West Virginia has one of the nation’s worst teen smoking and spit tobacco use rates, but members of the House health committee aren’t sure that targeting flavored tobacco is the answer.
The Health and Human Resources Committee delayed action on a proposed ban this week, all but dooming the measure. The bill has until Friday to clear both that committee and House Judiciary as the 60-day legislative session winds down.
A 2009 federal law forbids flavored cigarettes. Co-sponsored by House health Chairman Don Perdue, the bill would adopt that ban on the state level while also extending it such related products as cigars and smokeless, dissolvable and hookah tobacco.
Tobacco companies offer these products in such flavors as chocolate, vanilla, cherry, peach and mango. Declaring that such products are flavored to entice minors, the bill would join the state’s ban on flavored “bidis,” a hand-rolled tobacco product. The bill would exempt menthol, mint or wintergreen-flavored products.
Delegate Carol Miller questioned who should oversee keeping adult products out of the hands of children. The legal smoking age is 18.
“Whose responsibility is this? Is this the government’s responsibility or is it their parents’ responsibility?” the Cabell County Republican said during the committee’s Monday discussion of the bill.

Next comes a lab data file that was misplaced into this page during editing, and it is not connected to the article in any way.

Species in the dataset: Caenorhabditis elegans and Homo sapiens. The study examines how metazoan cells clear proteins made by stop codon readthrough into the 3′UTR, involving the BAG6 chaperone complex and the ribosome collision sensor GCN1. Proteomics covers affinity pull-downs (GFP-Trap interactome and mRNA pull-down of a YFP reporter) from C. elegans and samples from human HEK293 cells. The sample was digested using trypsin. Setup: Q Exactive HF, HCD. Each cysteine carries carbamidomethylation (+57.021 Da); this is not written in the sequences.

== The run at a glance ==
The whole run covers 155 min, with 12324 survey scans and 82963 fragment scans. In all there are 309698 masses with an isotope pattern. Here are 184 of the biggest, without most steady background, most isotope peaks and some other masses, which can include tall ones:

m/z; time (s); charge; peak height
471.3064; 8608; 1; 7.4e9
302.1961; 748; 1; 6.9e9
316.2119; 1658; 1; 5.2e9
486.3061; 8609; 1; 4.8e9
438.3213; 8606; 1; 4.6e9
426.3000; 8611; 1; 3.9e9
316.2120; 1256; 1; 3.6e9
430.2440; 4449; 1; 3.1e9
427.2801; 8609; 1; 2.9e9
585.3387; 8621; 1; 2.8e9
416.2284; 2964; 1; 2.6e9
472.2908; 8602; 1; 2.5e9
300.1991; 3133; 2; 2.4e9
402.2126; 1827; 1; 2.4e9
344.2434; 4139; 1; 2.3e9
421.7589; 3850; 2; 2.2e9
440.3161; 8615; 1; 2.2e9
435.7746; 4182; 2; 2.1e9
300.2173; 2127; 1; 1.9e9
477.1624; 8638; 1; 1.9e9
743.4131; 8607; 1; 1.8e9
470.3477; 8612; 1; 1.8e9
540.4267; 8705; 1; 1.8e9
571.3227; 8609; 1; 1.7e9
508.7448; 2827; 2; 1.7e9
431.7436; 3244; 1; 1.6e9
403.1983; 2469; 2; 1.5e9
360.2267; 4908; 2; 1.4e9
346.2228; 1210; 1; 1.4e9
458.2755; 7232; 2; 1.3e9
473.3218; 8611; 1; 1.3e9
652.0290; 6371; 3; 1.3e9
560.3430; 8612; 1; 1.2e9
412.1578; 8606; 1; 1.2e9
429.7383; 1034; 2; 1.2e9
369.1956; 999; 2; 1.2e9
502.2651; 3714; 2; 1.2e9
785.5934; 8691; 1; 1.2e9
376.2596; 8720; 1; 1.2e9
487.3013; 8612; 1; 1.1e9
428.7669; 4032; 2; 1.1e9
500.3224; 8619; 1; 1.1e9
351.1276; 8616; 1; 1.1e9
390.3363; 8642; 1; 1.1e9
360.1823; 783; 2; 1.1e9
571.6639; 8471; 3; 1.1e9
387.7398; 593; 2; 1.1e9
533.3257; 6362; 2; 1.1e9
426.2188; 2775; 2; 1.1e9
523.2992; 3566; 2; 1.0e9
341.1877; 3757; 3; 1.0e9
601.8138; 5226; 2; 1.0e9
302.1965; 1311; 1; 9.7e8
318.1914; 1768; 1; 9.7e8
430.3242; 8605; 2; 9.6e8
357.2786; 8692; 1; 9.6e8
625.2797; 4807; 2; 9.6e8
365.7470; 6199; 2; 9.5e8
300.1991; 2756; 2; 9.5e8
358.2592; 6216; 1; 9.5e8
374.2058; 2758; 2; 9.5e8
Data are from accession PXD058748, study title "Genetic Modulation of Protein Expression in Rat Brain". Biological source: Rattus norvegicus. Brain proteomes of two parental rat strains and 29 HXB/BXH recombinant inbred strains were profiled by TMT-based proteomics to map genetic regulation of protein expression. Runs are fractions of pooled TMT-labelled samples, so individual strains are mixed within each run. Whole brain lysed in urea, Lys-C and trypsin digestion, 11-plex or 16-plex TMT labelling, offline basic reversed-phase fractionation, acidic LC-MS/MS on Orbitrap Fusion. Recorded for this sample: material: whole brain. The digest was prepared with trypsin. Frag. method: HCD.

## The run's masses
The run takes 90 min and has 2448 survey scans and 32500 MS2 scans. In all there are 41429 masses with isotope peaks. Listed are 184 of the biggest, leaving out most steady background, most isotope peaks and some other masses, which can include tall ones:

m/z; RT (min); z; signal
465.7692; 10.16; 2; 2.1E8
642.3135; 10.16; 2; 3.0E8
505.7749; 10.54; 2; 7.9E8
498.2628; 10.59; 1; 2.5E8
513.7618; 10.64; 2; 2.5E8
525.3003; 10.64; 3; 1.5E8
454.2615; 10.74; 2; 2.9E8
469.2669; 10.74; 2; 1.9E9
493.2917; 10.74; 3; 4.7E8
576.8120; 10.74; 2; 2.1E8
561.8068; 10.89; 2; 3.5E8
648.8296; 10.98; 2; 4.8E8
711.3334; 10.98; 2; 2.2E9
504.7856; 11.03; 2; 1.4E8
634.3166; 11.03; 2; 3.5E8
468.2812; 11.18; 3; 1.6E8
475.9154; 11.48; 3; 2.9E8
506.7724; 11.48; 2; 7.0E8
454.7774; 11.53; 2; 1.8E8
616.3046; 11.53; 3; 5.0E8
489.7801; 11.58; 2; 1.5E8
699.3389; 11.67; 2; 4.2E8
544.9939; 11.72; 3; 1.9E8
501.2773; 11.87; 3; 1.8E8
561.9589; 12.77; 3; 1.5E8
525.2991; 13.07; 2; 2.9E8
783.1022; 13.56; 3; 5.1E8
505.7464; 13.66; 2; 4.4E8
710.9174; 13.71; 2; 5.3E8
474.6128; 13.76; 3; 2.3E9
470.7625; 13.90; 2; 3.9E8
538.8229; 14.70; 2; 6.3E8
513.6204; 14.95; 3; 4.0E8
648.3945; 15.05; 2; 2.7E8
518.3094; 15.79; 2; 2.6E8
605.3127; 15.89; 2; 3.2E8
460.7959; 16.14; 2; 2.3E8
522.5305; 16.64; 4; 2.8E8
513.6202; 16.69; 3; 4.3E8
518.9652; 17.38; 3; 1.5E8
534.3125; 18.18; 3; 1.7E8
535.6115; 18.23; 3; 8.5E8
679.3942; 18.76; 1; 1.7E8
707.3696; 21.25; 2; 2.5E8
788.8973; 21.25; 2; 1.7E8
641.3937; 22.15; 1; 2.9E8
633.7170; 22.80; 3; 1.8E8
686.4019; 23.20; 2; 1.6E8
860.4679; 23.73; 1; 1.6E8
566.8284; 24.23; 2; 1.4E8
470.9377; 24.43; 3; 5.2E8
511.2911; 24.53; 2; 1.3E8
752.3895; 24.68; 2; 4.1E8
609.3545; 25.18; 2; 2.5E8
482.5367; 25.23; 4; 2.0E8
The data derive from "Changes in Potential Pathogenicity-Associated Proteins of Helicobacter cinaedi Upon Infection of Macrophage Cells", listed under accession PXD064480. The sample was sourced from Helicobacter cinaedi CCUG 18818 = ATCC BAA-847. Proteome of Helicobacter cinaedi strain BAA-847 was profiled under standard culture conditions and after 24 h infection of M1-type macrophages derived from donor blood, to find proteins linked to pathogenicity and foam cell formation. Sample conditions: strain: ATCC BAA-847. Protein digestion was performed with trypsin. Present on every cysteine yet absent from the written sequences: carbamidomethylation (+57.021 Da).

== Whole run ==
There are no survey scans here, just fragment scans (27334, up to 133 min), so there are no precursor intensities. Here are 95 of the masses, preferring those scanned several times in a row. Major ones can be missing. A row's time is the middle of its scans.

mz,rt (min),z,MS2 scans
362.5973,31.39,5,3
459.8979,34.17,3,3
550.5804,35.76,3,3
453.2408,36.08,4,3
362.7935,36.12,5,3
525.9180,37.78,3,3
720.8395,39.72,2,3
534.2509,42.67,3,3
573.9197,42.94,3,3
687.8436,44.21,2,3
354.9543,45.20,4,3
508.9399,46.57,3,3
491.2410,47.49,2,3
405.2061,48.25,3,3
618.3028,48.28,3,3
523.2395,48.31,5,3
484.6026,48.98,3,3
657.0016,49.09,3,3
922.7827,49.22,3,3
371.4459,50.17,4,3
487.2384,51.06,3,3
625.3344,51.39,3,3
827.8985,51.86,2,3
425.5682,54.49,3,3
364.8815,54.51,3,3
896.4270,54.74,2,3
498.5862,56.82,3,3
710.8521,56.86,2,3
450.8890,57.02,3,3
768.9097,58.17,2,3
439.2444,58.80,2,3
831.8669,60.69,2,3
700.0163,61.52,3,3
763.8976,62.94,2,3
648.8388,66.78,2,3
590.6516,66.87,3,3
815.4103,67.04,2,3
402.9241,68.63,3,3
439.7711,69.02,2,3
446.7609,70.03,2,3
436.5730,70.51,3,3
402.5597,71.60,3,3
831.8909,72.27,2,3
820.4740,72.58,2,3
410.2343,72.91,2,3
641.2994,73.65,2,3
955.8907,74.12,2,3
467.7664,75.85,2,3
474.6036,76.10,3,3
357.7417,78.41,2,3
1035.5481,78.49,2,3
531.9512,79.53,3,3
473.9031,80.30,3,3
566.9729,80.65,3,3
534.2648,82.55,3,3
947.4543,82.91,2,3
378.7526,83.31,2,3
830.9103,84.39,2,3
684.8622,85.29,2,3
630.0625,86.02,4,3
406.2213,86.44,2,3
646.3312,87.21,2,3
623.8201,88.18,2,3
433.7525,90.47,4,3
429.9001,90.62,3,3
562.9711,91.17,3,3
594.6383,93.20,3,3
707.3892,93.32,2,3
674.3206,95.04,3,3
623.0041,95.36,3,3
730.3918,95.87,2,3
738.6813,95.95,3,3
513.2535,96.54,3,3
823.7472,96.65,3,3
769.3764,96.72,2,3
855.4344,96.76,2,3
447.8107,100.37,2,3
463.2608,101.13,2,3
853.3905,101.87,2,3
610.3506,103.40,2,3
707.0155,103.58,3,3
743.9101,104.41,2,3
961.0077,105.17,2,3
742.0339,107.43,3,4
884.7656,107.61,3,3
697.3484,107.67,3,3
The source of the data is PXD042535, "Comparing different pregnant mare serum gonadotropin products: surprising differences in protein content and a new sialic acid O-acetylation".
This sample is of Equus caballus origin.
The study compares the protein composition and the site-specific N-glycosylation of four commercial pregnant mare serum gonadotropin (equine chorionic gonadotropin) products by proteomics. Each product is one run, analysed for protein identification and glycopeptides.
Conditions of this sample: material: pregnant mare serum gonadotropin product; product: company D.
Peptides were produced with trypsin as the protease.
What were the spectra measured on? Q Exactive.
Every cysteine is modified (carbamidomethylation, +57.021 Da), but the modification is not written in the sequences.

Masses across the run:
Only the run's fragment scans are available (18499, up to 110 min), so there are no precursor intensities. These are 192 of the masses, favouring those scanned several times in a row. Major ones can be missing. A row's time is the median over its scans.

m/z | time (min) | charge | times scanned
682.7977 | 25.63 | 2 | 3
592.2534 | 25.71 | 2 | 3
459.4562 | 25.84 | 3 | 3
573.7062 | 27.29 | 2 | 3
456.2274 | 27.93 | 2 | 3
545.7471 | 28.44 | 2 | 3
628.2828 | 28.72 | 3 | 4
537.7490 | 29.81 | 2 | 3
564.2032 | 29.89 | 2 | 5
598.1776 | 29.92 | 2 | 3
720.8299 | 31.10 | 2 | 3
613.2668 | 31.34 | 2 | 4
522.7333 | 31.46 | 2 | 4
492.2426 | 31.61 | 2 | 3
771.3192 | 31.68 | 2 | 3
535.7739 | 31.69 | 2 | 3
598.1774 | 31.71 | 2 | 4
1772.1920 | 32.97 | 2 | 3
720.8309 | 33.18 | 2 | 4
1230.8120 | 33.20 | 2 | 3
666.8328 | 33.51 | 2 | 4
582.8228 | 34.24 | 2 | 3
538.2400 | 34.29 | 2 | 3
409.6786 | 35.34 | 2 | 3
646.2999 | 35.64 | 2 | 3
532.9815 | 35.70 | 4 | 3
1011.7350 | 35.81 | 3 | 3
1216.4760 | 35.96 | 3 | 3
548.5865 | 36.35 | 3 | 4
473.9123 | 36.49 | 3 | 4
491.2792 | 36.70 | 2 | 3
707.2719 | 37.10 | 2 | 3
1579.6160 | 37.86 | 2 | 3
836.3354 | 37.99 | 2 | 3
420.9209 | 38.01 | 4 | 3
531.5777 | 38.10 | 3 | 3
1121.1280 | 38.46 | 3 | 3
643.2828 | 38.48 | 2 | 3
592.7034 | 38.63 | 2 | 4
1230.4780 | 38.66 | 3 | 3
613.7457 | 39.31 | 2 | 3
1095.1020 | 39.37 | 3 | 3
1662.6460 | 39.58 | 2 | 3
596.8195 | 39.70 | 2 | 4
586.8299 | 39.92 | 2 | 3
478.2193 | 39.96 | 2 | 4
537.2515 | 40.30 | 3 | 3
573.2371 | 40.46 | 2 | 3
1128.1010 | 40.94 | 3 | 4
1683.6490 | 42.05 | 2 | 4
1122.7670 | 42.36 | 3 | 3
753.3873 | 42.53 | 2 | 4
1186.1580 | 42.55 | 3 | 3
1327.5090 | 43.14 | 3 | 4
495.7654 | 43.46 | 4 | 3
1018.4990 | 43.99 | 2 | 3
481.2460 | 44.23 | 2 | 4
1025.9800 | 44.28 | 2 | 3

Surrounding states don’t have such bans. Delegate Tiffany Lawrence, D-Jefferson, cited the potential effect on West Virginia retailers, particular in border areas like hers.
“A lot of times, if we prohibit something, they’ll drive across the border to Hagerstown, Md., and bring it back sort of underground,” Lawrence said. “We really didn’t accomplish our goal.”
Delegate Patrick Lane said such a ban could hurt the Swisher International factory in Wheeling, which makes flavored cigars. Lane, R-Kanawha, cited statements from one of several tobacco lobbyists during the meeting who warned that the misdemeanor offense and $500 to $5,000 fines threatened by the bill would cost the plant’s 160 workers their jobs.
Delegate Linda Goode Phillips agreed, noting the language in the anti-bidis law that forbids the import, sale or distribution of that product.
“Even if they tried to do all that outside the state, they would still be distributing because they would be located in Wheeling,” said Phillips, D-Wyoming and an elementary school counselor.
Delegate Margaret Staggers, D-Fayette and a physician, questioned whether the measure would ban the flavored varieties offered by her husband’s exotic cigar club.
Various federal statistics from the past decade rank West Virginia in the Top Five among states for teen smoking and spit tobacco use. Perdue, D-Wayne and pharmacist, told the committee that state also has one of the worst rates for tobacco use among pregnant teens. For all residents, tobacco use is the leading cause of death and disease in West Virginia, according to the state Bureau of Public Health.
“The real question is, does flavoring poison make it such that you would utilize poison, because it takes better?” Perdue said. “The answer is of course, yes. If you could flavor cyanide so that it tastes like chocolate, then we’d have people dying all over the place.”
Perdue cited the various questions posed during Monday’s meeting before having the bill set aside for now.
“I know that the industry has worked all of you very hard today,” Perdue said. “I know there’s enormous antipathy toward the possibility that we may reduce income or jobs or what have you.”